Flameback Angelfish - Brazillian - Centropyge acanthops - Flameback Angel Fish
Flameback Angelfish - Brazillian - Centropyge acanthops The African Flameback Angelfish, also known as the African Pygmy Angelfish or Orangeback Angelfish, has striking contrasts of blue and orange-yellow colors. While the body is predominately blue, there is a broad, bright orange to yellow swatch from the head along the back to the tip of the dorsal fin. The caudal fin is yellow and somewhat transparent, which helps to distinguish it from the Brazilian Flameback Angelfish (also known as the Fireball Angelfish Centropyge aurantonotus). This feisty little jewel is one of the smallest of the Centropyge family and is known for spawning in the home aquarium. Males and females can be kept together providing they are introduced simultaneously. Be careful that your pair is male and female as introducing two males will result in a battle to the death. The Flameback Angel - African prefers a tank of at least 20 gallons with plenty of places to hide & swim.The dwarf Flameback angelfish will come generally 2 to 4 inches .However the Flameback angels grows up to 3 inches. Keep water quality high (SG 1.020 - 1.025, pH 8.1 - 8.4, Temp. 72 - 78Á F). Origin:
The Flameback Angel - African is a medium maintenance fish. Specific Care Information:
Dwarf Flameback Angelfish are generally peaceful fish but will often quarrel with members of their own species and even genus if they look similar enough. Though there are reports generalizing this species are 'reef safe', it is strongly advised to add them to a reef with extreme caution. The reason for this is that many of Flameback species will behave like model citizens for a while, but one day will go after corals and clams for no reason. This may have something to do with the Dwarf Flameback Angelfish being predominately plankton eaters as juveniles. An underfed adult may attempt to try something new and find that clams and corals are it's newest favorite diet. It is recommend purchasing the youngest specimen available in hopes it settles down and learns to eat a captive diet prior to learning that corals and clams are a tasty treat. It is important to provide Dwarf Flameback Angelfish with plenty of good quality cured live rock and a well aquascaped aquarium with caves, archways and overhangs to swim through or hide in. Especially if there will be more than one Dwarf Flameback Angelfish in the same aquarium. Members of the Centropyge genus are referred to as Dwarf Angelfish because of their smaller size in relation to their larger Chaetodontoplus, Genicanthus, Holacanthus and Pomacanthus cousins. Diet:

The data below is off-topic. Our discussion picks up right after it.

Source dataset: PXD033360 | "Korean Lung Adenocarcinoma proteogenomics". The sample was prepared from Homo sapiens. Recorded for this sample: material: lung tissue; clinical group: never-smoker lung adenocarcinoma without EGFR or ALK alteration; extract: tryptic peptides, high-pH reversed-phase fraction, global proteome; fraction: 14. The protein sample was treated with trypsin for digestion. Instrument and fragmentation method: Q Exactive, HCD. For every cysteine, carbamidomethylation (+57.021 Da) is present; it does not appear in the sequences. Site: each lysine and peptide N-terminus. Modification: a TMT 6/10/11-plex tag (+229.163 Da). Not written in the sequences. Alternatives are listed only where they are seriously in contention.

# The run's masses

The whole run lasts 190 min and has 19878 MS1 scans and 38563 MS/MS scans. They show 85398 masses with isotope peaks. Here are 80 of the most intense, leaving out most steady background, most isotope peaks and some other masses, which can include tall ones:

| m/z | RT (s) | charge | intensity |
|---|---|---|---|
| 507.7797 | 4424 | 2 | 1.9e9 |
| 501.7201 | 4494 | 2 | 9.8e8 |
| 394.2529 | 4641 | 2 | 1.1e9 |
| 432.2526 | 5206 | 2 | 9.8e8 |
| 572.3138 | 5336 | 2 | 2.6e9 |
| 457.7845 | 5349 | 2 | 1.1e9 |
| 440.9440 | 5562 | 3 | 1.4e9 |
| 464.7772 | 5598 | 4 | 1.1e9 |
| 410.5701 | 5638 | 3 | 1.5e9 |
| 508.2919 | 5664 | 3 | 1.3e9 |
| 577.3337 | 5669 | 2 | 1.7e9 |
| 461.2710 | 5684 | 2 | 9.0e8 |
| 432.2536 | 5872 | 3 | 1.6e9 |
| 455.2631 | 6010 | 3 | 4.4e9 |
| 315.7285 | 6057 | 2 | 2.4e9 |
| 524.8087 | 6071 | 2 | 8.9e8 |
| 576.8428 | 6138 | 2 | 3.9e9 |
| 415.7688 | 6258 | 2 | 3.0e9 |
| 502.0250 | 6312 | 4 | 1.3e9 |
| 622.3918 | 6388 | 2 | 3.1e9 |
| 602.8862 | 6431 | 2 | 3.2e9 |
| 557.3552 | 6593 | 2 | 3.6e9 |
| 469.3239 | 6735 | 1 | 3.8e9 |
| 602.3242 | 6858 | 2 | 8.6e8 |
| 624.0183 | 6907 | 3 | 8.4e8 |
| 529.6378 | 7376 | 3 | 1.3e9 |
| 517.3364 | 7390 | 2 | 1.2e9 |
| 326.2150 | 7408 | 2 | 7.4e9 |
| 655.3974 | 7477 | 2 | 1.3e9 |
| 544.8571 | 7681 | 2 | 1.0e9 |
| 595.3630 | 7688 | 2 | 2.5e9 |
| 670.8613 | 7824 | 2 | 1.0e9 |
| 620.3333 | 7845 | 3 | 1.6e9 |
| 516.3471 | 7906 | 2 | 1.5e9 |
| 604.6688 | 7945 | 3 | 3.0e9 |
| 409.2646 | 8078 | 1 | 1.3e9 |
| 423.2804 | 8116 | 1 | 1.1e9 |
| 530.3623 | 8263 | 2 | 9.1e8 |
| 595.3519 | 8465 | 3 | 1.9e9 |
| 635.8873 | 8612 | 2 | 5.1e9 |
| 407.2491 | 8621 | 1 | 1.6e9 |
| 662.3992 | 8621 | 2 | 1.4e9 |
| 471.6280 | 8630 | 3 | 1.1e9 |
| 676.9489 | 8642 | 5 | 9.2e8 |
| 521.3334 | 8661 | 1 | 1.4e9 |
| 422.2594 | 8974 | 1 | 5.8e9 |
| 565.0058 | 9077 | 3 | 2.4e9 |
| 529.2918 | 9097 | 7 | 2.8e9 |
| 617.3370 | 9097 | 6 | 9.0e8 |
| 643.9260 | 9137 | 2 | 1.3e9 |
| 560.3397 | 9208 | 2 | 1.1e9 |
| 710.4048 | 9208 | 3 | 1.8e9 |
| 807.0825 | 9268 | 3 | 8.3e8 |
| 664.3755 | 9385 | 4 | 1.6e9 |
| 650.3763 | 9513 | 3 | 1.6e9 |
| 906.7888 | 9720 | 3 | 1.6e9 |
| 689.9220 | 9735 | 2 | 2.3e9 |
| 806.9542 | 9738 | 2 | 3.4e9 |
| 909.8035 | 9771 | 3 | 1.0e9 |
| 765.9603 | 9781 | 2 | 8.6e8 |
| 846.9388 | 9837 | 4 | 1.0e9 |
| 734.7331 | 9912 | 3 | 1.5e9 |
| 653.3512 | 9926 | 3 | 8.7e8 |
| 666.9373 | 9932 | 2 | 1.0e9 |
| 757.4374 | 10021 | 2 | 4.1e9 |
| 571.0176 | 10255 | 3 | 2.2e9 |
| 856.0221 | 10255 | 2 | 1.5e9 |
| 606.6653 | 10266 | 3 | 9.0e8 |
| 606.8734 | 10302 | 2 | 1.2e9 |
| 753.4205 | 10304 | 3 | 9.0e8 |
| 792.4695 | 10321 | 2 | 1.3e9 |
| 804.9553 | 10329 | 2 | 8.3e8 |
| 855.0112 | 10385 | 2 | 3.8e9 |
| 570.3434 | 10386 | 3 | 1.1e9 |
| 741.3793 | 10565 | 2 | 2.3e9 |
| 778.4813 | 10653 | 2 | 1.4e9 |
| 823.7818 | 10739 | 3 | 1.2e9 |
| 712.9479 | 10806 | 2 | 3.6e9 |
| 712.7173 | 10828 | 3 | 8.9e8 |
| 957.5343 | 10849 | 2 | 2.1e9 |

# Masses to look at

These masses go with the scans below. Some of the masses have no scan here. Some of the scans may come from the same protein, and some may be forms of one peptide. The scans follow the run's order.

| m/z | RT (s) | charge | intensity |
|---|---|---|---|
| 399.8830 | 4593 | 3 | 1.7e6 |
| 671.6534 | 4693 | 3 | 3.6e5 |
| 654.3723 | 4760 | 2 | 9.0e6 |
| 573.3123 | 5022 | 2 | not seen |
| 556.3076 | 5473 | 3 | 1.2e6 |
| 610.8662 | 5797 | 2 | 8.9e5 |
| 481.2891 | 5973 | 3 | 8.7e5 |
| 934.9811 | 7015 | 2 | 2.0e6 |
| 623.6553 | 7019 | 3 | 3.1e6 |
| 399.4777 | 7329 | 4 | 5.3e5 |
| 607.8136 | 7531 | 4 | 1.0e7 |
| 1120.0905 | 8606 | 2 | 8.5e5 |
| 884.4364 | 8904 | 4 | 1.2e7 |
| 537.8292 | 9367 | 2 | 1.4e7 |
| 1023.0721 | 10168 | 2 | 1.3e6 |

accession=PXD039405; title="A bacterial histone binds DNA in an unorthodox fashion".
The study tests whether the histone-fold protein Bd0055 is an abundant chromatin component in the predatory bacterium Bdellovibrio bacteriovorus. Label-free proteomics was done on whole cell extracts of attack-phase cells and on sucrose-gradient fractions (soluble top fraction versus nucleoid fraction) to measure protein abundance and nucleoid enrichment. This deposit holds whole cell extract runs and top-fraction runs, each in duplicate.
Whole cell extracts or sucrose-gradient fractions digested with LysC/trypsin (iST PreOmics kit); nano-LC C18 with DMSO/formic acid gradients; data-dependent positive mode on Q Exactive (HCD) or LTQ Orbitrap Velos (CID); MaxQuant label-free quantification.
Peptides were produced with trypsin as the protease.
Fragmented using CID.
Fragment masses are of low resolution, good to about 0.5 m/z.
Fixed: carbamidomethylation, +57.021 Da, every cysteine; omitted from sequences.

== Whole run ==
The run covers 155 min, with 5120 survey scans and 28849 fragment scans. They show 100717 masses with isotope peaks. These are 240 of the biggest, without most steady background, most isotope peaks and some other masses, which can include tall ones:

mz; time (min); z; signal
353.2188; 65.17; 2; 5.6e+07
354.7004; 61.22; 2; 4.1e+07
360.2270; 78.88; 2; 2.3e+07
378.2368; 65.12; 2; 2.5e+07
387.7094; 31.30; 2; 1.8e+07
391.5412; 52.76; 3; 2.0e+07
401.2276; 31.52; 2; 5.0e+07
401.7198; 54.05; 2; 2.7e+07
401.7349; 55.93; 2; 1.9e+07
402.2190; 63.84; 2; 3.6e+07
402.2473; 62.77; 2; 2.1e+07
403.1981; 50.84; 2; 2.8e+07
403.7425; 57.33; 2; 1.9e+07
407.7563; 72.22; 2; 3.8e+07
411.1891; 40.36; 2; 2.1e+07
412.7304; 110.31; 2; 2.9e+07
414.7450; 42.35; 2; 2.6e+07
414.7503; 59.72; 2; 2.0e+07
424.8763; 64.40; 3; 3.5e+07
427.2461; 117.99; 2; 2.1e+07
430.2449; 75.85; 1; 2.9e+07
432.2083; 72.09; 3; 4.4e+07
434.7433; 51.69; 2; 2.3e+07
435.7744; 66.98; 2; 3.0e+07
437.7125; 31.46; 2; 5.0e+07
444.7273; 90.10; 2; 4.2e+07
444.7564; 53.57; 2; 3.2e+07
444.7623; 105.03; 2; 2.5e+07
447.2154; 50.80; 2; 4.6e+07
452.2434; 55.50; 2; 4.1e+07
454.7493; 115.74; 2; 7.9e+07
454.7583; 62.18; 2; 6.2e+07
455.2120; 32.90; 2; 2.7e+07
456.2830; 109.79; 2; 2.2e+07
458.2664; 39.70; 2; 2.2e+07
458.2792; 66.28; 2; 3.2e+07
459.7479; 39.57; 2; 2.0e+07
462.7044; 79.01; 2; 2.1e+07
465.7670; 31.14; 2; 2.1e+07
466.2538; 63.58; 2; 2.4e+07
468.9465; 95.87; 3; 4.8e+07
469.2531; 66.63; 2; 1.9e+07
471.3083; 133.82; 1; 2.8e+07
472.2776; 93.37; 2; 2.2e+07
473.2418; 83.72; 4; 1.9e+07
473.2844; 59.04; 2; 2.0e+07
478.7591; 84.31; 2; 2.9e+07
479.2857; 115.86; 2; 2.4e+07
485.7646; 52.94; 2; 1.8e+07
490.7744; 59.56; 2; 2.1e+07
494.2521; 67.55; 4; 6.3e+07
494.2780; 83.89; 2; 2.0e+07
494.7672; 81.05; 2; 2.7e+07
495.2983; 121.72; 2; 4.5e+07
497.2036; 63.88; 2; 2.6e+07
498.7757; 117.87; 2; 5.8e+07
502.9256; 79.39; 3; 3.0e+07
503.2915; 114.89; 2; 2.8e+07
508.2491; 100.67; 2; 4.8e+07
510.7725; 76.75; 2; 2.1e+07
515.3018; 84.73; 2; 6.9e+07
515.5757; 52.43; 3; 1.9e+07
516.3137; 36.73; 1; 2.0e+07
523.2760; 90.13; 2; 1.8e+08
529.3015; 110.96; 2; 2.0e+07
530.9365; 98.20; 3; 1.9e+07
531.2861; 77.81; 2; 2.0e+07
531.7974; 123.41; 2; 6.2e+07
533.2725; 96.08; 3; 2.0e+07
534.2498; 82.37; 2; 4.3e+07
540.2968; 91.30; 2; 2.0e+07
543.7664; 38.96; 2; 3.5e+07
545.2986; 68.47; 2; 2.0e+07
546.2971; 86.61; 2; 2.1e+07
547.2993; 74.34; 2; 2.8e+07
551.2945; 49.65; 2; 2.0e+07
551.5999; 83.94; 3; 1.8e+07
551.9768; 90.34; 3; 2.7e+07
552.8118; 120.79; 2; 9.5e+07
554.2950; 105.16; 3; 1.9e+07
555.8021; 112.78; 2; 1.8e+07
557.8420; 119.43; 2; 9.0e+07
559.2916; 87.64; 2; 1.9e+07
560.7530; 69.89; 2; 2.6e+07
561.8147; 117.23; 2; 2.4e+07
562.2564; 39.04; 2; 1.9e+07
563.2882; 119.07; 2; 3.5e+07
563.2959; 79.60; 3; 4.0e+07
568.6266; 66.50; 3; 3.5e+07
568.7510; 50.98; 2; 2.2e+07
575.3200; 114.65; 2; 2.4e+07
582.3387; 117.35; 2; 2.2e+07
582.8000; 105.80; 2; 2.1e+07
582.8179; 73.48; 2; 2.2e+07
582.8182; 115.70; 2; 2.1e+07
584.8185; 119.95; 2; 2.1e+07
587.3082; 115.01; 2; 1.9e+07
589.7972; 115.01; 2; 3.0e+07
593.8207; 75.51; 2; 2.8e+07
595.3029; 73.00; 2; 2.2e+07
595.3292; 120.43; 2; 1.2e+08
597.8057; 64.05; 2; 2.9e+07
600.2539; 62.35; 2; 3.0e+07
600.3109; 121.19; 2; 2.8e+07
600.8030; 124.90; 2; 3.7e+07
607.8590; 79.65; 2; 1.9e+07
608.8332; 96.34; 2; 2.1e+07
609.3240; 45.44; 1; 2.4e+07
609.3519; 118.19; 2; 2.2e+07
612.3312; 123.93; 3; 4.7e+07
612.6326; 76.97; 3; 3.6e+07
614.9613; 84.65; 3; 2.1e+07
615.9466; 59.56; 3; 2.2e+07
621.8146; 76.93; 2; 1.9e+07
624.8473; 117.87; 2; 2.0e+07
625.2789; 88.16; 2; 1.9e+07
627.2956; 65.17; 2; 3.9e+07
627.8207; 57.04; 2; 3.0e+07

Will readily accept most frozen and prepared foods. It is best to feed frozen mysis shrimp and spirulina algae if the African Flameback Angelfish is not kept in a well established aquarium. Breeding and Propagation:
Flame Angelfish are protogynous synchronous hermaphrodites meaning the all start off as unsexed and develop into fully functioning females and later have the potential to change into a male should no other males be available. There are no visible differences between males and females. In the wild they form small harems between three to seven individuals when it's time to spawn. They haven't successfully been bred in an aquarium.